Unsteady cranes could kill you. Rogue forklifts could kill you. Molten zinc could kill you. There are so many ways to die in the steel mill. Terrified, but determined, Eliese Goldbach pulled on her protective gear, donned an orange hard hat that marked her as a newbie and started her career as a steel worker. In Rust: A Memoir of Steel and Grit Goldbach describes in fascinating detail her work in a Cleveland steel mill and how that work saved her life.
Once Goldbach was a sweet little Catholic girl with big dreams that involved leaving Cleveland. She would be a nun, help the poor and save the world. Her dreams and her faith were shattered, however, after a violent incident at college left her traumatized and her bipolar disorder incapacitated her. Financially broke and mentally broken, the steel mill seemed like a positive step forward.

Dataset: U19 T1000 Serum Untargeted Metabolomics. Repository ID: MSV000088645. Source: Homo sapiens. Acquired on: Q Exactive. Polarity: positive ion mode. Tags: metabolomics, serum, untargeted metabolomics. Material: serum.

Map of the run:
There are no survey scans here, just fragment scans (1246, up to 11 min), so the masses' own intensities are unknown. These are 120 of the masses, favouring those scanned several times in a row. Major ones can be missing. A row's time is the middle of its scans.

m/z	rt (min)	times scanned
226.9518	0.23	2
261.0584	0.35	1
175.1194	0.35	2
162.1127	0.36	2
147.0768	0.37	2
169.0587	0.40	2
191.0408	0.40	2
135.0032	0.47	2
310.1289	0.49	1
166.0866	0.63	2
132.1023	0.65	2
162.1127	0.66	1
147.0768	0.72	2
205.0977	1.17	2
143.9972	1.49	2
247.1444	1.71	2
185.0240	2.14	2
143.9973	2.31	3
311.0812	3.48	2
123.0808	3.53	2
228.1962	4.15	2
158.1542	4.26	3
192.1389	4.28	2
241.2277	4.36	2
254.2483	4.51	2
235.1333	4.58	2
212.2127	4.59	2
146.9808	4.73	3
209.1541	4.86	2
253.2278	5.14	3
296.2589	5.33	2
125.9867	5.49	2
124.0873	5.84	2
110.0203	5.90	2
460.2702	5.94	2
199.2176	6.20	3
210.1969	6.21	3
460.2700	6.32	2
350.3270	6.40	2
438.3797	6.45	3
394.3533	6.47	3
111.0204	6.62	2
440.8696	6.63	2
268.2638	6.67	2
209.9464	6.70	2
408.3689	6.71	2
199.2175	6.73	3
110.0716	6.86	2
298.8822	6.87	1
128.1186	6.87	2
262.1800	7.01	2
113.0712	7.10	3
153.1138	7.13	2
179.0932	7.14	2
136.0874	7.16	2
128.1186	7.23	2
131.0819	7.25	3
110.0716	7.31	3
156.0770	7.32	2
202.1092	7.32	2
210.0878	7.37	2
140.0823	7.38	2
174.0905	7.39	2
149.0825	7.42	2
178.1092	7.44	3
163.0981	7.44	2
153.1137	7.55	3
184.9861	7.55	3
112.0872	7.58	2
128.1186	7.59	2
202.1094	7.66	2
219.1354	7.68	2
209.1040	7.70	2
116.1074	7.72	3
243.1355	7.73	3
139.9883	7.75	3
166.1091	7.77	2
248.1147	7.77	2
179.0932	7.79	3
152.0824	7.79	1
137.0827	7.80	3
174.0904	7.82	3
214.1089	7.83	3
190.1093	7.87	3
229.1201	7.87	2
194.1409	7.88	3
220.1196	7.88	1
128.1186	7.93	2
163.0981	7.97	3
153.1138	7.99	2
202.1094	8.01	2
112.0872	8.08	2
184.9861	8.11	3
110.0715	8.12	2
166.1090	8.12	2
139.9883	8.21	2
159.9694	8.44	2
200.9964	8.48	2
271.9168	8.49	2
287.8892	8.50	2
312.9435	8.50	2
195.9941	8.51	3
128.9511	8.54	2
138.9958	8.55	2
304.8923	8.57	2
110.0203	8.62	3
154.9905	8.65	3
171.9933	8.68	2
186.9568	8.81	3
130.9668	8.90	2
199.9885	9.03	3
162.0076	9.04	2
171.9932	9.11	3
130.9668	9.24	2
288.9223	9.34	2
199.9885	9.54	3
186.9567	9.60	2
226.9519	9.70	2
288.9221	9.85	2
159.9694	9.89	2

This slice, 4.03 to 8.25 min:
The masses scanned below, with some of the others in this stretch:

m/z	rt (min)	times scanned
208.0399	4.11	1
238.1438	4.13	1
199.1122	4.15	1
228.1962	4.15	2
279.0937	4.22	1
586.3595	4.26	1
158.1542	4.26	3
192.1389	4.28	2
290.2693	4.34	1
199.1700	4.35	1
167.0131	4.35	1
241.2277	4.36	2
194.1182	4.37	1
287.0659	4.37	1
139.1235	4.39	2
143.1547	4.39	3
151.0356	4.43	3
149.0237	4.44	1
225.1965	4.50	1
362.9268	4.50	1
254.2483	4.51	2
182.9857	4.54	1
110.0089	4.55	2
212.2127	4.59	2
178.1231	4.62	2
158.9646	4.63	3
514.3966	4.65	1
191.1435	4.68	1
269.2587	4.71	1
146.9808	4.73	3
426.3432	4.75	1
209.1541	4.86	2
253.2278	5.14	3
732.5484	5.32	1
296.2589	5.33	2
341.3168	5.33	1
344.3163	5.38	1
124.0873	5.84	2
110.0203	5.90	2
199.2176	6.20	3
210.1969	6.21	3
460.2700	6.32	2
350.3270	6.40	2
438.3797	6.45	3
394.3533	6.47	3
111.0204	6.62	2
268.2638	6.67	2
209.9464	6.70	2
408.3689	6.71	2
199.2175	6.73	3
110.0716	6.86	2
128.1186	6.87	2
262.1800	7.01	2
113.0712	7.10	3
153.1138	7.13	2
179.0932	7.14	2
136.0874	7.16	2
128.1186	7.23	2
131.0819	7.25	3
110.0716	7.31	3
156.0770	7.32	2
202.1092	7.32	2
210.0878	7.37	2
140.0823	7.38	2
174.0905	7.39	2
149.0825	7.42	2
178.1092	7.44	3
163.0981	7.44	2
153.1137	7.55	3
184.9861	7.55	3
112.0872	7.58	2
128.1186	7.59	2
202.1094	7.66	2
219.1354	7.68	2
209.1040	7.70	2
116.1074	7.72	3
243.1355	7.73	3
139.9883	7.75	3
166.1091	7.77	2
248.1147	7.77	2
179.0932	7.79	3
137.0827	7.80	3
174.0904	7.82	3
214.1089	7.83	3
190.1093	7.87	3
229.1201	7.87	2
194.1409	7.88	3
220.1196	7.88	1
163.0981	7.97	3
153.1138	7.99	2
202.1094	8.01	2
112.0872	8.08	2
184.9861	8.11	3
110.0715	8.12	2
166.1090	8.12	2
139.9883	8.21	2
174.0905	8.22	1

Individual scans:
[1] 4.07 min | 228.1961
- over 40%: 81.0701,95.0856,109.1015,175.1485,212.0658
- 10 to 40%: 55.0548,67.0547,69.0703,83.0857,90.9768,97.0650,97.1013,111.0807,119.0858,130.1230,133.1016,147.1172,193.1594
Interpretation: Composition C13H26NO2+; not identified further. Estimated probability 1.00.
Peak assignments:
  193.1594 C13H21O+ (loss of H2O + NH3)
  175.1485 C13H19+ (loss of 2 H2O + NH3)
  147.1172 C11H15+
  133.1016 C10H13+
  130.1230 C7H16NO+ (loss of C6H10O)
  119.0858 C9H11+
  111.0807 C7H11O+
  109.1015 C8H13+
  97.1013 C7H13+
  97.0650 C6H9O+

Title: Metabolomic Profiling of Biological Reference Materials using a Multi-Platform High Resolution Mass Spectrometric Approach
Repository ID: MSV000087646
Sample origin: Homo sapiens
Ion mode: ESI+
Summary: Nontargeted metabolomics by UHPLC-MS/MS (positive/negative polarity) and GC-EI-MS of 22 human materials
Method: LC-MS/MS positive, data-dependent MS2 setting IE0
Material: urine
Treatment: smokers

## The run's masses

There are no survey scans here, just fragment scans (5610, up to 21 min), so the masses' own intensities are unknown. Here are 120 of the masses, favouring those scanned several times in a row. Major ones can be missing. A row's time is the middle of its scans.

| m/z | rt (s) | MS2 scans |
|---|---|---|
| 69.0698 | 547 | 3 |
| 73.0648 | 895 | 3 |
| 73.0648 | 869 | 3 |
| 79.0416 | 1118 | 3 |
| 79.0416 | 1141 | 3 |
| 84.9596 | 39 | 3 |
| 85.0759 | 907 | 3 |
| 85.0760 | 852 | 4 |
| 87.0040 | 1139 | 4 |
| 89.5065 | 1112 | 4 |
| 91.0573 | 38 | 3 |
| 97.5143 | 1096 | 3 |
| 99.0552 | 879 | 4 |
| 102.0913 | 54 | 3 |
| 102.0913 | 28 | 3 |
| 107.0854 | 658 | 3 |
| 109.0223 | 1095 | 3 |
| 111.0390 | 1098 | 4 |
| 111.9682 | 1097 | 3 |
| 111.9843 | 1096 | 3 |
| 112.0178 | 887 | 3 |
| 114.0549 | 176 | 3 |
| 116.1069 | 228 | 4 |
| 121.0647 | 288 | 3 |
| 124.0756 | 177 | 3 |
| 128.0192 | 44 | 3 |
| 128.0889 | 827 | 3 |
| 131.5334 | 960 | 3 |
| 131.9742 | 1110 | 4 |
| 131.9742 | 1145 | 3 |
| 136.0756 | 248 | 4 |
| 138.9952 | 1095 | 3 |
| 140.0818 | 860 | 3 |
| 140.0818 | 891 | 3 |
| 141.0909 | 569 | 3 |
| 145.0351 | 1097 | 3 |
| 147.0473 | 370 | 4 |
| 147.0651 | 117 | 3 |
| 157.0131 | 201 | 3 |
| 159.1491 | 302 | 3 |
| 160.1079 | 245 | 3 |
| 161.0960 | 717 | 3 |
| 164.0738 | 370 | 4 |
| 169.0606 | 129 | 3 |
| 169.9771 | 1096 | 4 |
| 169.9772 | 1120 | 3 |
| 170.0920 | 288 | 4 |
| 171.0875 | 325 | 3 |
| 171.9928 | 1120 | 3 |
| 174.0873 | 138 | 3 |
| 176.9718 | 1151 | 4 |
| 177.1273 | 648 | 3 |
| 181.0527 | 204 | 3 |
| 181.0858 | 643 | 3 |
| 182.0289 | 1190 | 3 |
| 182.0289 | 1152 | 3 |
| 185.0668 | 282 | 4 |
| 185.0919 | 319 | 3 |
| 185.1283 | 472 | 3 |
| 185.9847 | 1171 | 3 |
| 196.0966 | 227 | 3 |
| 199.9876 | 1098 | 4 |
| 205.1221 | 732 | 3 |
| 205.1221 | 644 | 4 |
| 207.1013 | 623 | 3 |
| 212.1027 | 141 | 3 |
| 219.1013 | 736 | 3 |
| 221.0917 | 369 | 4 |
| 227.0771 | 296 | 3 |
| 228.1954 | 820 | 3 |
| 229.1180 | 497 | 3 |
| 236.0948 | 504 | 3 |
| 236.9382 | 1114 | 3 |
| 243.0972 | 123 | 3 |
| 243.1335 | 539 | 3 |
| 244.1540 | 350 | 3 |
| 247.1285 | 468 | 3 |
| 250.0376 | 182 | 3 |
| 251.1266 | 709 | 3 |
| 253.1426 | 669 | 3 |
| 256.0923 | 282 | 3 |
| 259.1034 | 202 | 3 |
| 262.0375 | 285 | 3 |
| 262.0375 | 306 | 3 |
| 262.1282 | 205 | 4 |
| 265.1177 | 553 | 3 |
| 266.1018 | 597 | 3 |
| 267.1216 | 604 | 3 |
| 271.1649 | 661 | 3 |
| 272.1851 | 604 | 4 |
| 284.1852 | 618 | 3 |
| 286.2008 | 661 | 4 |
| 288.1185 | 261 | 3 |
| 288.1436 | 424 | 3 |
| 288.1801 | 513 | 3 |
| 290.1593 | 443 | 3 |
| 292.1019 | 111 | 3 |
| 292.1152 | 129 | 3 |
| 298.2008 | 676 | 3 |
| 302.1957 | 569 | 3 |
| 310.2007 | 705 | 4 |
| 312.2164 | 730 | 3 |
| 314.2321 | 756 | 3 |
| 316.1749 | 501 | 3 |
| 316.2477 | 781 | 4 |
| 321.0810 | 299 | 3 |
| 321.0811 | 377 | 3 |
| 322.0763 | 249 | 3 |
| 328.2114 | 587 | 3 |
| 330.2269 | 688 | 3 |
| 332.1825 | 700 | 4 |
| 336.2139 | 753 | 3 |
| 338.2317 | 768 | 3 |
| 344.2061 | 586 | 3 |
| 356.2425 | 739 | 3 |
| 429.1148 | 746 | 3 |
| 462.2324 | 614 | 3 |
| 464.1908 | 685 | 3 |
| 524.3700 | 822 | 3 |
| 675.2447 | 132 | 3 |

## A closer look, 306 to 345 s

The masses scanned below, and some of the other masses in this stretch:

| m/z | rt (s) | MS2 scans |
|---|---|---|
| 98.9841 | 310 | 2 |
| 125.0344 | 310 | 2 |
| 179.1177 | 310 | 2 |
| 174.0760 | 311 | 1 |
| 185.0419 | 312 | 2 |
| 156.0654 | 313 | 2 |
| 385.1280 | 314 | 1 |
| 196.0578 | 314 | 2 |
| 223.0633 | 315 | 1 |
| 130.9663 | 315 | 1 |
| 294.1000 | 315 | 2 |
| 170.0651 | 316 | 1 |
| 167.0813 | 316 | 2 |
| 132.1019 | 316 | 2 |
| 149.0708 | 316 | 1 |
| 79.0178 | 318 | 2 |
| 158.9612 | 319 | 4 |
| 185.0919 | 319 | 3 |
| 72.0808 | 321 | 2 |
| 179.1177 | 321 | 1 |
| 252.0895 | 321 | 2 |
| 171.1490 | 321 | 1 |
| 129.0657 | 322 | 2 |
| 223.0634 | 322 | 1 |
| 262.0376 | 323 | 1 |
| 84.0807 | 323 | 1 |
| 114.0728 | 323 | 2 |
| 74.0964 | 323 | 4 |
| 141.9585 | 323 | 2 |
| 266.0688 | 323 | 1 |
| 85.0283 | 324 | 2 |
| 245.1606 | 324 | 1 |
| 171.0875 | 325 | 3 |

To her surprise, the steel mill was just what she needed to get her life together. It wasn’t just the paycheck – getting a job in the steel mill in Cleveland in 2016 was a little like winning the lottery – it was the power she felt from overcoming her fears and the pride she took in producing steel. As she was banding steel coils or stirring zinc she connected with other blue-collar workers and forged her own ideas on feminism, politics and spirituality.